Wednesday, March 23, 2011

If You're Gonna Remake, You Better Bring It

I remember the first time I saw Shall We Dance?—I was in my very first Japanese class. I was fifteen and ridiculously excited that my Utah high school taught the language. This one thing redeemed moving from California. At the time, I was unapologetically obsessed with all things Japan. Seriously. I wanted to BE Japanese. I hated my stupid blond hair and big nose. I even had this plan to marry an Asian so I would have pretty babies.

Yes, I know it sounds crazy, but I am not kidding.

My sensei played this movie, Shall We Dance?, in class. I'd seen a lot of anime, but this was the first "real people" Japanese movie I'd seen. I loved it. LOVED. I loved it so much I made my parents rent it, which at the time was difficult. The foreign film section at Blockbuster was rather small, but, miracle of miracles, we found it. And I made my WHOLE FAMILY watch it. Guess what? They loved it, too. We adored this movie. It's beautiful, subtle, perfect. The characters are vibrant and real. It's everything a movie should be and still one of my all time favorites.

So you can imagine my rage when I saw this preview years later:

Let's just say I wasn't too happy. For a lot of reasons. The number one being that the original was perfect. Second, the cultural stigma of dancing doesn't quite work in an American setting. Third, they sexed it up. Fourth, they focused more on the Latin dance than the Standard ballroom.

Basically, they took a movie I cherish and turned it into a cheap imitation.

This seems to happen a lot with Asian-based movies. You may have heard about the whitewashing debacles of Dragonball and The Last Airbender, well, now they're planning to butcher Akira as well.

Look, the whitewashing is bad enough, I could spend a whole week talking about just how much it pisses me off. But the sad thing is it's only one symptom of a greater problem: The complete and utter ignorance of this medium and its fans.

I want to talk about this today because I think we as writers can take a lot of lessons away from these seriously bad examples.

1. Know The Audience
The biggest problem with these films is misreading/complete ignorance to their actual audience. It seems like instead of pleasing actual fans—fans who would support the movie and see it multiple times and make all their friends see it and then raise their babies on it—they are trying to reach a more "general" audience.

Obviously, it's not flying because these movies have TANKED. Why? Well, the general audience still didn't care (Shocker!), and they pissed off their actual audience.


As a long-time lover of Asian culture, it is downright offensive that Hollywood thinks I need to see white people playing clearly Asian roles. Seriously, it makes me extremely angry. People who watch Asian film—of any race, young and old, male and female—watch it because they like Asian culture. I mean, duh? The fans DO NOT want to see white people! We've spent the better part of our lives deliberately seeking non-white film.

Not only that, but we understand Asian themes and tropes—we LIKE them, even. So it becomes incredibly demeaning when Hollywood says stuff like this:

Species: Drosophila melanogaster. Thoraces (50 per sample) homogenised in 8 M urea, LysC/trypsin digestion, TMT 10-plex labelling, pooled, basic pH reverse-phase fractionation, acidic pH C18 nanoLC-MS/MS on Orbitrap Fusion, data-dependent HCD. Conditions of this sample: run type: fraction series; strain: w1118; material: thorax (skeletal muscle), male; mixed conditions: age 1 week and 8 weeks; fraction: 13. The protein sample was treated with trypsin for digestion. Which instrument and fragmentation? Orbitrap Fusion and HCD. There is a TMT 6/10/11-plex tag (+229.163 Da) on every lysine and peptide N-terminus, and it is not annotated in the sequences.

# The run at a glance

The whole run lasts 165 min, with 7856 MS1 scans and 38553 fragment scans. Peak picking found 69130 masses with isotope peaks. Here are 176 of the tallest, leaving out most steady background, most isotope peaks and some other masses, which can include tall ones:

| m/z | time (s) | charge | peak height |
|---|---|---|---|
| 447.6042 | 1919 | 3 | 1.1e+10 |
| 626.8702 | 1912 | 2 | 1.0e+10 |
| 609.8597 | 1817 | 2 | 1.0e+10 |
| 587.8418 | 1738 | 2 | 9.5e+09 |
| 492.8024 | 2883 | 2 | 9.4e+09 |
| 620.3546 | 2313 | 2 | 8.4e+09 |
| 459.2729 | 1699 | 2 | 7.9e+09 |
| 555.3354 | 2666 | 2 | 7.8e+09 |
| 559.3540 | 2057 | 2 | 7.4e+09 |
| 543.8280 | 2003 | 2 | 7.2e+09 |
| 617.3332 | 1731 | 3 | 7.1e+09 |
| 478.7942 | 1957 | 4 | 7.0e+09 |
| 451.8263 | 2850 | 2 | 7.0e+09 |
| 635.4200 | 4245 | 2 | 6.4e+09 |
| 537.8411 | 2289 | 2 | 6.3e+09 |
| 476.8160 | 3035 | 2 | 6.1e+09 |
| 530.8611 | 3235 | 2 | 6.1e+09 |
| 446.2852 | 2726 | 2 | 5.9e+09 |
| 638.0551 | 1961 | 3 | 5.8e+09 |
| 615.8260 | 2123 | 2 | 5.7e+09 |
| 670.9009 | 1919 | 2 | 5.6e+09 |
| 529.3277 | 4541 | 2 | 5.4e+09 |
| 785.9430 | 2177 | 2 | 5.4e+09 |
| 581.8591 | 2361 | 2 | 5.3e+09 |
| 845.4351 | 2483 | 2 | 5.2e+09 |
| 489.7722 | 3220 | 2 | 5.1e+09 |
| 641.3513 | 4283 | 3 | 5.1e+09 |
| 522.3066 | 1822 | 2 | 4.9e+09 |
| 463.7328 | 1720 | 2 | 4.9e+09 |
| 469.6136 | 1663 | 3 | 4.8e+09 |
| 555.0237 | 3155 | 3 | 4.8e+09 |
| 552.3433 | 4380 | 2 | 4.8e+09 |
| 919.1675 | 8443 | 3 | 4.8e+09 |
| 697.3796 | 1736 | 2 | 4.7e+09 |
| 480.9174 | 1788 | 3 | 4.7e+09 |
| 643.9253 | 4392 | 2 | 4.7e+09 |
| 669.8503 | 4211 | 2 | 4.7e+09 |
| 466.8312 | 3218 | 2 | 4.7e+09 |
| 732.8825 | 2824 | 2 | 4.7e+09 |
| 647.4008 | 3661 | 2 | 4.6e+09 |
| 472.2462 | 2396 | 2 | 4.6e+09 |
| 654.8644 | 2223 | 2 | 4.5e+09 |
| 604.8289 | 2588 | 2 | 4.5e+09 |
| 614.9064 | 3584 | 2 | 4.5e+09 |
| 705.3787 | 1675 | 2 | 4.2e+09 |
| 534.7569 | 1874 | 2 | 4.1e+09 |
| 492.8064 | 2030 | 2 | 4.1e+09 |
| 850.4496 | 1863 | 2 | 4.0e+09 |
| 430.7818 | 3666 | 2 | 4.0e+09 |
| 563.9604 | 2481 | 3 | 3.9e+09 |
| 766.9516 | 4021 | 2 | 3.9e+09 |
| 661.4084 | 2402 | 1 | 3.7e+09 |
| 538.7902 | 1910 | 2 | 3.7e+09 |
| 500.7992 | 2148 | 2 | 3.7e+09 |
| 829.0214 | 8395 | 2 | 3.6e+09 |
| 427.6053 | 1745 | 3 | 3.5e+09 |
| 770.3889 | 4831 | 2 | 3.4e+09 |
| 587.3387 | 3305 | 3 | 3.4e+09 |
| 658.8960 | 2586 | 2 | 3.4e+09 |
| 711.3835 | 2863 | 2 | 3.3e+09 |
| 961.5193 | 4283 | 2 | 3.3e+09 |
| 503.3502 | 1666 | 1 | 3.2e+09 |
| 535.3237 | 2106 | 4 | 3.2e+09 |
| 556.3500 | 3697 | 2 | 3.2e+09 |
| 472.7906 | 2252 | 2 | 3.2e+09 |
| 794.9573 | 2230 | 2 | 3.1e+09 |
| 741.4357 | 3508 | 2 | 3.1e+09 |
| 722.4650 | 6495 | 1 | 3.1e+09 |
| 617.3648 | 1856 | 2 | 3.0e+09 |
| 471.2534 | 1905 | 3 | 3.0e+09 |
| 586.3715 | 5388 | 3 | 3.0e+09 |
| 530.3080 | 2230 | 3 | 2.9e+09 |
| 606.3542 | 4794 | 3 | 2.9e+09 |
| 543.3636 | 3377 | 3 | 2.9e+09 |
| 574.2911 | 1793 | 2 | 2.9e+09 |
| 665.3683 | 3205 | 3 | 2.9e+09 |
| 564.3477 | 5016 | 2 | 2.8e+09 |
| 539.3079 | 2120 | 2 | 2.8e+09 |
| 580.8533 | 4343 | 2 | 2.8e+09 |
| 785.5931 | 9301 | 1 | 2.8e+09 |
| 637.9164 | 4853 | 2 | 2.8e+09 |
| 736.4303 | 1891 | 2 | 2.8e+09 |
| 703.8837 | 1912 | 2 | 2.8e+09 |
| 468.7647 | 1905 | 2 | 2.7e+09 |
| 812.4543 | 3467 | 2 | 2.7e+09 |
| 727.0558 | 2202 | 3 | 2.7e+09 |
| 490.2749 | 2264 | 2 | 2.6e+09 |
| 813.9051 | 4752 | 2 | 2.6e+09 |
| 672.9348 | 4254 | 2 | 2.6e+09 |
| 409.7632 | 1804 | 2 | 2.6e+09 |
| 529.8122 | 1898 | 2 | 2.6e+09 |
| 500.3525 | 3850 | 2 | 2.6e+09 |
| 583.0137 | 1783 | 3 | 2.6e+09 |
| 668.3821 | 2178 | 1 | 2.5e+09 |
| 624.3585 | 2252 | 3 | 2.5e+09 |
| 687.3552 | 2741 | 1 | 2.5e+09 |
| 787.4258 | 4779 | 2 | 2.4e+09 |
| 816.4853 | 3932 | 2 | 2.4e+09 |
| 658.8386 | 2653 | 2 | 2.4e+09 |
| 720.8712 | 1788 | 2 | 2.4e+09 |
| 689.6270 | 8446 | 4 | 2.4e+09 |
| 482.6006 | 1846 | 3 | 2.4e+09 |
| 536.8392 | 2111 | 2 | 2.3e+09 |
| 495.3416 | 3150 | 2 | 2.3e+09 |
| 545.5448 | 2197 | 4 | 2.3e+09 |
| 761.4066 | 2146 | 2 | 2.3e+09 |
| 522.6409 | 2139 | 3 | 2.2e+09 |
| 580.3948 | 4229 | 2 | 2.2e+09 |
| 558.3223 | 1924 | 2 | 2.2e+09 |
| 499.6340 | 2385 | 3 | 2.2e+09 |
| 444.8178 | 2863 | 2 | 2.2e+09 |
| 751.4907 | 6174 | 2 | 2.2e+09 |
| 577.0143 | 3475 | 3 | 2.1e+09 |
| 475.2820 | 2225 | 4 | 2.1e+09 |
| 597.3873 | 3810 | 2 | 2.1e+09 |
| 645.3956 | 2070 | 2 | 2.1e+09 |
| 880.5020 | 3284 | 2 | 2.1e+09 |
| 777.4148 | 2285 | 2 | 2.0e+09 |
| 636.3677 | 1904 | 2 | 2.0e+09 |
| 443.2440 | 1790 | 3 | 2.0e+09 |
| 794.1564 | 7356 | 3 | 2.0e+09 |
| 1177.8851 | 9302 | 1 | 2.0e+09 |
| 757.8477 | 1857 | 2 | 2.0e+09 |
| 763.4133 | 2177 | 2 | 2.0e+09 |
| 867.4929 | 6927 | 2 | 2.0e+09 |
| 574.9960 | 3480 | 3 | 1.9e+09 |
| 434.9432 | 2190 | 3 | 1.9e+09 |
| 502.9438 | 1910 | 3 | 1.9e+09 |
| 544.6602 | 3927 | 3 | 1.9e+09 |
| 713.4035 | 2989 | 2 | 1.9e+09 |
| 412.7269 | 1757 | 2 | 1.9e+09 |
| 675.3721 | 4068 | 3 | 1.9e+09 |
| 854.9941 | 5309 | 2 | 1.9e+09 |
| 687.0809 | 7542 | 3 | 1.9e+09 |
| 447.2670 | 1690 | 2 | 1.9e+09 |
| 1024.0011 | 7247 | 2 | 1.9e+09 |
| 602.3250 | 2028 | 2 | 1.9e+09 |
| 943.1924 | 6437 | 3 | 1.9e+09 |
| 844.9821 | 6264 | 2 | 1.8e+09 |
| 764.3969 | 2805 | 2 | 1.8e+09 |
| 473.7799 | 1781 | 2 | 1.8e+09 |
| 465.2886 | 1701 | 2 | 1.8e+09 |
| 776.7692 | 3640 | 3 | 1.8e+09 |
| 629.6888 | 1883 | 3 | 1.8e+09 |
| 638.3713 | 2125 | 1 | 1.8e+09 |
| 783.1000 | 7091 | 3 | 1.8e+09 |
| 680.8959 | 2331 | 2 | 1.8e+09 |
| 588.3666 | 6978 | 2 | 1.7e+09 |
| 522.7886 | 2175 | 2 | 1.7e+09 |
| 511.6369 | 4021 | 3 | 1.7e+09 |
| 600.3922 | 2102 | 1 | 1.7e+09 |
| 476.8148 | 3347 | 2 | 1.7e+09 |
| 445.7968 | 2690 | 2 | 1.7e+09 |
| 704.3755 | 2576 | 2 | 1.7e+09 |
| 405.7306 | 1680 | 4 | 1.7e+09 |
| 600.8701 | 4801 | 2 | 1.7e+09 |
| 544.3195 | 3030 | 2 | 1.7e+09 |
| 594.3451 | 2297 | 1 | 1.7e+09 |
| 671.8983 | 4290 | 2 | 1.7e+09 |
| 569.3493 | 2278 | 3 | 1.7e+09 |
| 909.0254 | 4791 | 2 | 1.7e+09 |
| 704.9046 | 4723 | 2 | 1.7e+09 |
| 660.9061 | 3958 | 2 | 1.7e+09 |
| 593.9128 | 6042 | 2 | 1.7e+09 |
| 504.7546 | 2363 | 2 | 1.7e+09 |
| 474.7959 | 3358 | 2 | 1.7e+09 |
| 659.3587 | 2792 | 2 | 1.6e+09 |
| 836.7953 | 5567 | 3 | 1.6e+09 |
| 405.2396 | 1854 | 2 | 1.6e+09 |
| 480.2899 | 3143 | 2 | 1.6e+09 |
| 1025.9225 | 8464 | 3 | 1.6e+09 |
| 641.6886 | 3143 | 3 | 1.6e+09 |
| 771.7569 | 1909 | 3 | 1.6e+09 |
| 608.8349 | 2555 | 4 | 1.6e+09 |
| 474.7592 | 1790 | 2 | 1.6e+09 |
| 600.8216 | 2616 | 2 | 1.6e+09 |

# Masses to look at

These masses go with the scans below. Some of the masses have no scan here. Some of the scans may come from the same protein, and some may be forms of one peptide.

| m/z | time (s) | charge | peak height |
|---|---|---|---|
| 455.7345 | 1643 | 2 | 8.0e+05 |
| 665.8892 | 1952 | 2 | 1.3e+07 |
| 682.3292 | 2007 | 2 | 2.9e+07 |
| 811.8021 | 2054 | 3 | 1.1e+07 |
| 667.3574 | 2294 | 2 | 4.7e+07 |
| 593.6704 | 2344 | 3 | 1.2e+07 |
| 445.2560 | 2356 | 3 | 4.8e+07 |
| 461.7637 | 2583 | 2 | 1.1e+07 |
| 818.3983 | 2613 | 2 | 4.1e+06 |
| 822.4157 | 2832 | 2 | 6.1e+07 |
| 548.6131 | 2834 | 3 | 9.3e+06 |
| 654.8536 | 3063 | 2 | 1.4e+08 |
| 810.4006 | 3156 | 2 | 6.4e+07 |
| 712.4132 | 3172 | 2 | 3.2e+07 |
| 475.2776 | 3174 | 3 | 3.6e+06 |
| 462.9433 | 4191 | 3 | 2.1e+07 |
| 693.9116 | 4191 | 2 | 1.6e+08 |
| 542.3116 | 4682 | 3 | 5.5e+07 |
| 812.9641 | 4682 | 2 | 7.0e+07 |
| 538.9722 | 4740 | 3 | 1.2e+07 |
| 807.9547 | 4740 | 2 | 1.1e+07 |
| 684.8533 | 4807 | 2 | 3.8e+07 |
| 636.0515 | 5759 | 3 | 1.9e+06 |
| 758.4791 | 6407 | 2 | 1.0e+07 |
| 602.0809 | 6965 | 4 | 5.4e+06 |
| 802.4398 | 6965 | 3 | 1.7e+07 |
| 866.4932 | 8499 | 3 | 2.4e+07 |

"Oh, no one will get this, we better make it more accessible to American audiences."

"That cultural nuance isn't important. No one will notice if it's gone."

"We need to spice that up, it's too subtle."

When they do this, they offend their audience to no end. They make movies that were once multi-layered and vibrant into shells of their former selves. We KNOW what's missing, and not only that but it's like they're "talking down" to us. They are making completely inaccurate assumptions about what we like.

There is no better way to turn off your audience than to treat them like they are stupid. Same goes in writing.

But let's look at a good example, too: the new Star Trek. Very well-recieved by the fans! Why? Because they nailed their audience. They delivered what was expected, but in a fresh way. And more than that, they respected the heart of the show. They didn't try to make it something else.

2. Respect The Story/World
Let's imagine for a second that Lucas decided to remake the original Star Wars, except Vadar wouldn't be wearing that "silly suit" anymore. He'd be some hot guy without asthma. Would people be mad? Um, yeah, probably. Because that "silly suit" is symbolic of the samurai culture that the Jedi are based on. Duh.

There are some things you just don't touch, you know? That whole don't-fix-what's-not-broken thing. Fans of franchises are extremely passionate about them. There are things they love and don't ever want to change ever. They know every detail. They adore every detail. You mess with key details, and you will be in BIG trouble.

Hollywood seems to get that with some movies, but not at all in the Asian realm.

There's no Snow White without the apple. No Cinderella without the slipper. No LOTR without the One Ring. And for Pete's sake, there's no Dragonball without a spikey-haired Goku! When you're remaking or re-imagining a story, there are some things that you must treat sacredly. It's a matter of respect for the medium. These stories are popular for a reason, and the wrong change can ruin it.

Once again, we can look at Star Trek—the guy in red, ejecting the warp core, etc.—were all nods to treasured details of the Star Trek franchise. The creators understood the world and what it meant to people. They knew people would hate them forever if they made Sulu white.